We are moving to a new facility and it looks like the digibetas won’t make the move with us. Currently we produce plenty of Masters for Air/backup/audio-superless x 2 (8 tracks) and OMFI on disk. All in real time with confidence on. Pretty straightforward post.

    In the future I guess we will be rendering loots and playing back files to check muxing and file integrity. Who knows about archiving! We still have afilm library and some 1 inch as well as mountains of beta sp.

    Thank goodness for the future it looks so bright from far away, but the lustre dulls the closer we get to it…
    🙁

  8. I’m afraid I had to post this in resopnse to the comments after Philip’s statement Re: Steve Jobs and his affect on society.

    @Ben Balser:
    Steve Jobs “changed society” with the things you listed? The GUI was invented at Xerox PARC, Jobs just licensed it. OS X, yes, was a good improvement – it finally made Mac computers useful (yes, I’m a little biased in this – every Mac OS before OS X was, in my mind, a pain in the ass).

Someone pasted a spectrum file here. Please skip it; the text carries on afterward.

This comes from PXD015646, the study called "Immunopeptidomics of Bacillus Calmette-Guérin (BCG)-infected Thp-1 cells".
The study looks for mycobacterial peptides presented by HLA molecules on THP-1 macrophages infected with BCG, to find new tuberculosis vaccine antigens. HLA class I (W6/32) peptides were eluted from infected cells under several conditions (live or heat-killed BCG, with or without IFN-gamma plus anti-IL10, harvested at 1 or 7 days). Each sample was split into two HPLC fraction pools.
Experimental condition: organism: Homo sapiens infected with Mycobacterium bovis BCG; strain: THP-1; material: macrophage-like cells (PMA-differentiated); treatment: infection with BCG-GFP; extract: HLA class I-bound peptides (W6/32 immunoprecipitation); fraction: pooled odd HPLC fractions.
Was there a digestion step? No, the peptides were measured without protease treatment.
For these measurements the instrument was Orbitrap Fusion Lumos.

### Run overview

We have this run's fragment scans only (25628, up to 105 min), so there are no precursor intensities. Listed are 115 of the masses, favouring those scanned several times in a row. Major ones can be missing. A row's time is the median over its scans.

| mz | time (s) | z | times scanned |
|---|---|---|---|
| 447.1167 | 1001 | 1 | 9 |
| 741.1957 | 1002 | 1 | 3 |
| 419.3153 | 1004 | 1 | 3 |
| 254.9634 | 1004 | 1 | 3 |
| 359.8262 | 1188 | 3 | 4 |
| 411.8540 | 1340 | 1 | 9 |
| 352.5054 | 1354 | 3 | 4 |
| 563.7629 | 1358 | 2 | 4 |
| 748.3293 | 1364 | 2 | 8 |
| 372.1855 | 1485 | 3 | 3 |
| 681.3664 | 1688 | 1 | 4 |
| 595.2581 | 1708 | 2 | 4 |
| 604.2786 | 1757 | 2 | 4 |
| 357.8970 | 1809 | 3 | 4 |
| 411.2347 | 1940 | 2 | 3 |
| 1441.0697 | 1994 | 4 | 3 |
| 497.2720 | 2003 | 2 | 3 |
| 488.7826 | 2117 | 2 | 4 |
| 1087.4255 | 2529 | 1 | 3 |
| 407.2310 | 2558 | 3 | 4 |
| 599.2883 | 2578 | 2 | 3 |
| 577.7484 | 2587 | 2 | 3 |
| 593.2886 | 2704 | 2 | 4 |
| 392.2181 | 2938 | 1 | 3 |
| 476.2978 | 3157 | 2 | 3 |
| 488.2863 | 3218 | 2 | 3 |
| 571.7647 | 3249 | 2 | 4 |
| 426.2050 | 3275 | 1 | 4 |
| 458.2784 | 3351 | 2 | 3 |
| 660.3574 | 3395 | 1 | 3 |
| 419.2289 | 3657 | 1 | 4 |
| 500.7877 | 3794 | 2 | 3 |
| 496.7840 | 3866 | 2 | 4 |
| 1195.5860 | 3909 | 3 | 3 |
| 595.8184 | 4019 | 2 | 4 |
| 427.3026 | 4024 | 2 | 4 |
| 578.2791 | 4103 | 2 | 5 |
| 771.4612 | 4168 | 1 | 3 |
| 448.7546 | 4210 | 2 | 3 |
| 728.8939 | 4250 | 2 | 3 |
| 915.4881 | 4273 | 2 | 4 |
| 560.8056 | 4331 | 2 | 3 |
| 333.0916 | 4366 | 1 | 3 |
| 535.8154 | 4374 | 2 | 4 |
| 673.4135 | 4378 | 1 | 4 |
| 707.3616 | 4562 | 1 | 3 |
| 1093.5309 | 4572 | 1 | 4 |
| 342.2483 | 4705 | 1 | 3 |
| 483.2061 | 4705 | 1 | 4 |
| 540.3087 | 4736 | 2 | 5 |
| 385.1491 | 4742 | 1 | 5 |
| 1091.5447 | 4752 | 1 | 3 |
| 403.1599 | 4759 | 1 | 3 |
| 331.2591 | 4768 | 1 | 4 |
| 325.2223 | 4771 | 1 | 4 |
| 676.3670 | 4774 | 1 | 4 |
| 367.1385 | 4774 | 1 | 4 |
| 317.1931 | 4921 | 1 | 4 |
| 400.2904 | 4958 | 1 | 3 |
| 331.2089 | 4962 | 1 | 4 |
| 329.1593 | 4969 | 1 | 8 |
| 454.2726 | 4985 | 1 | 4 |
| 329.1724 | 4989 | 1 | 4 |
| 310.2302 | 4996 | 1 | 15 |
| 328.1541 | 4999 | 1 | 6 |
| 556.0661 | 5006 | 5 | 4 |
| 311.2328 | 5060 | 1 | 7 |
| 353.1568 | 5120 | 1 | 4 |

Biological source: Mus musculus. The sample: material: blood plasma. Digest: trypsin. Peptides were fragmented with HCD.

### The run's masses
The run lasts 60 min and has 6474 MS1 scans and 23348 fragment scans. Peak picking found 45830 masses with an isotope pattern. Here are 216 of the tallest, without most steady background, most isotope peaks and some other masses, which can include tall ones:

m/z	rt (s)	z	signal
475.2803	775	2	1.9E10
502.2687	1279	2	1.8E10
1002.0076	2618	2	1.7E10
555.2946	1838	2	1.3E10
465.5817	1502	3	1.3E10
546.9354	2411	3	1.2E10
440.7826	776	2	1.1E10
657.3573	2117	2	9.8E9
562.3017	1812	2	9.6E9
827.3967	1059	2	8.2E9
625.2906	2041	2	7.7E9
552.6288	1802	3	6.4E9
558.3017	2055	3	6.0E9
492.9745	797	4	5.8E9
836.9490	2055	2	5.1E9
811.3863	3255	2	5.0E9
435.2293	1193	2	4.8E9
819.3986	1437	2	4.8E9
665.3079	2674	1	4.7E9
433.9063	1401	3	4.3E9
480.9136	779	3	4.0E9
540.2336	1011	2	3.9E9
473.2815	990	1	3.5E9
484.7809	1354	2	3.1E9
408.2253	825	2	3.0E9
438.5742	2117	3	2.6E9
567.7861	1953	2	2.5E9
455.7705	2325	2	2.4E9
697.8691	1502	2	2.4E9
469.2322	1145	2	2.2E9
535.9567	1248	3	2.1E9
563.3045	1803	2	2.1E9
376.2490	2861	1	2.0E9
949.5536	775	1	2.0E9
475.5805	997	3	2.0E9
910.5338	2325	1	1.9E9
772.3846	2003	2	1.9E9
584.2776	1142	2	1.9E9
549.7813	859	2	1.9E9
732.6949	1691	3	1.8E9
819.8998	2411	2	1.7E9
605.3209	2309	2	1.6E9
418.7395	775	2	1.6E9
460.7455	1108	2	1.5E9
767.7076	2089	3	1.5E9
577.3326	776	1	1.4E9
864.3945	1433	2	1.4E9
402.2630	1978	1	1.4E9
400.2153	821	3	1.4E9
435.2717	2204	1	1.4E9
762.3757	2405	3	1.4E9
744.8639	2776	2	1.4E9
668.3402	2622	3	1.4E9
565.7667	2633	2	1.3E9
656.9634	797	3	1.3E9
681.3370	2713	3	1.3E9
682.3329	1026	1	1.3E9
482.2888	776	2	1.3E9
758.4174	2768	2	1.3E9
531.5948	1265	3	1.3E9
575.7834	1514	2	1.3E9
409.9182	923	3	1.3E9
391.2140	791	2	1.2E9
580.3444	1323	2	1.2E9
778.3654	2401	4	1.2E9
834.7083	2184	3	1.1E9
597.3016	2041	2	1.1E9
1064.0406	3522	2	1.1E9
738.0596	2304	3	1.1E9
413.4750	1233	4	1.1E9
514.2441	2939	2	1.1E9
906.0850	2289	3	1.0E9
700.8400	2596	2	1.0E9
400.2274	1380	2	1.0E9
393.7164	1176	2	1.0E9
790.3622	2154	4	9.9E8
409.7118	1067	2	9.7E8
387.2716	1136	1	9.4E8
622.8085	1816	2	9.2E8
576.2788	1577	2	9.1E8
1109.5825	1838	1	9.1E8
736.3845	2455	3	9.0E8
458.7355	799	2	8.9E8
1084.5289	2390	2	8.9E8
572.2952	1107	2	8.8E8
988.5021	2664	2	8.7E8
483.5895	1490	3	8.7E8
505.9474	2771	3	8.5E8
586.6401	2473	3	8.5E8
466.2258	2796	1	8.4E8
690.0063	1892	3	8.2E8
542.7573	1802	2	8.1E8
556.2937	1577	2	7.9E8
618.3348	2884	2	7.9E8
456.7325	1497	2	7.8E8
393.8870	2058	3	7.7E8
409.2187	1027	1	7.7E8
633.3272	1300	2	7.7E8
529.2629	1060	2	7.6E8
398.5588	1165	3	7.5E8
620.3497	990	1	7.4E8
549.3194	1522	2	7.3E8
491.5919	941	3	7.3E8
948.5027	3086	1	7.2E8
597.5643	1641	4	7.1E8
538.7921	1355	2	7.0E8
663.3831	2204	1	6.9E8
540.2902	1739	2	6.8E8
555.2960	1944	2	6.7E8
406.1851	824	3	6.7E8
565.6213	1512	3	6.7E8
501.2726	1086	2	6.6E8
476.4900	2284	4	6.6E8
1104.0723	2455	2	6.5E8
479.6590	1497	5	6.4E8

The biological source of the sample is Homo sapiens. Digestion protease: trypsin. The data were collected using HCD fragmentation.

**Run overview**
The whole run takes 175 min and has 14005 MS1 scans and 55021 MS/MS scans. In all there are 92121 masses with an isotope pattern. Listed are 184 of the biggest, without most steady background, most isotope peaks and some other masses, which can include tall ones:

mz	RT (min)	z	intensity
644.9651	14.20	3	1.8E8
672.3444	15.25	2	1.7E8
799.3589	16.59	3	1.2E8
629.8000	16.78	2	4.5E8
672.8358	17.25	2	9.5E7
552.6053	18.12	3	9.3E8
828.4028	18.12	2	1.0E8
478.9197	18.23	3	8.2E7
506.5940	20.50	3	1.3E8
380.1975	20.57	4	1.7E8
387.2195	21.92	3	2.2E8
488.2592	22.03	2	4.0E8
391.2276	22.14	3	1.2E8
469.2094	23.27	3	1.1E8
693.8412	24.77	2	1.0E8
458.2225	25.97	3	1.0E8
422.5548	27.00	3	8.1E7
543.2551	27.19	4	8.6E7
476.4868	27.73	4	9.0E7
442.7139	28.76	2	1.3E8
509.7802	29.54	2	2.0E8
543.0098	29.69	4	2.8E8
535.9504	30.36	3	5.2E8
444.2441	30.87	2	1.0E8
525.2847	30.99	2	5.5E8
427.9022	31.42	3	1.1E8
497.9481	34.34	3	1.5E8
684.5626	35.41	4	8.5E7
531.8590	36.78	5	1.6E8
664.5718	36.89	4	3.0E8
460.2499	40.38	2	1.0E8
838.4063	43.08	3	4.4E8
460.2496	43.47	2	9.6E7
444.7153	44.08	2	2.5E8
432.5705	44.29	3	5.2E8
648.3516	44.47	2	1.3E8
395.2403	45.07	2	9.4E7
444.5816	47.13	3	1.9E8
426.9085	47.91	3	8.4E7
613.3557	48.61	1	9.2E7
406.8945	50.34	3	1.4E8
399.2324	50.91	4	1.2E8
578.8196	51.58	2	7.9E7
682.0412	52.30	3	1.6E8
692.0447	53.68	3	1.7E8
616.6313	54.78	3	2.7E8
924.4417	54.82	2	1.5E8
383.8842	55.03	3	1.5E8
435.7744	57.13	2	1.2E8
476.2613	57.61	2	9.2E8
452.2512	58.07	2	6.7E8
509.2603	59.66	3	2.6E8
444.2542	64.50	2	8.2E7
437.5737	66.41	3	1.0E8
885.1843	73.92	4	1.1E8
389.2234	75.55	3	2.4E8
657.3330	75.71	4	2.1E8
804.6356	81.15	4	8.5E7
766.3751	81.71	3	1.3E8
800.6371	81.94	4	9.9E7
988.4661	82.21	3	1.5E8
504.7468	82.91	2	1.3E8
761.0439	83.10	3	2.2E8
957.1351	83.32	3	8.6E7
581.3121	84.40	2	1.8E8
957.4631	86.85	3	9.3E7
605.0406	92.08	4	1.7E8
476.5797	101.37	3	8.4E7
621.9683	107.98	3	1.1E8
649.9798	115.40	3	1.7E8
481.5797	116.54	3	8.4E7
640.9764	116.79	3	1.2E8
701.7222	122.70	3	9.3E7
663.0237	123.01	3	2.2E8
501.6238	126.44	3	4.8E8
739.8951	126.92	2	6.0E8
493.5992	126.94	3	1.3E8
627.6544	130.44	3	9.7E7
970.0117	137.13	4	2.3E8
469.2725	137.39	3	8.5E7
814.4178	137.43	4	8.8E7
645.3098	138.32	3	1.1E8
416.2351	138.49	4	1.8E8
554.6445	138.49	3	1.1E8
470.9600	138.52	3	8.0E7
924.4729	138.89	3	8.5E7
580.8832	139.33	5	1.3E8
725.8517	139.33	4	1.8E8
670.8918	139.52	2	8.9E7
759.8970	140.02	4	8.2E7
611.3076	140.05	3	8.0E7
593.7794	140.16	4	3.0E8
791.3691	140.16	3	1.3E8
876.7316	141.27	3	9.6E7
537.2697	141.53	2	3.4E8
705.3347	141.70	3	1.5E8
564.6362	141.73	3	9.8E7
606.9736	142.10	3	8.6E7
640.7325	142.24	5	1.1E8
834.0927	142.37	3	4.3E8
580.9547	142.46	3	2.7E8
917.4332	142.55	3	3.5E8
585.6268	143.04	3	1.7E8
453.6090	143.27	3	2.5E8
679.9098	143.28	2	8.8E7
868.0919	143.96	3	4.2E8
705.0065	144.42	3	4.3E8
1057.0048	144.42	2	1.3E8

The iPod, the iPad, even the iPhone – cool products, yes, but changing society? At best, the iPad, but it was an inevitable development; indeed, Apple had tried a tablet before; the success of the iPad had much to do with waiting for tech to advance to the point that a tablet was viable, not to mention the advantage of the iOS ecosystem.

    As for podcasts, Steve Jobs had pretty much nothing to do with them, other than the marketing monster behind the “iPod” leading to the term “podcast.”

    @Andrew Richards:
    First, the wrongs.
    The Personal Computer’s broad usage is thanks to Steve Jobs? Really? Please back up this claim with some data, because actual history would credit the boom of home PCs to Microsoft and Bill Gates. We may not like Gates’ tactics, but the effect can’t be denied.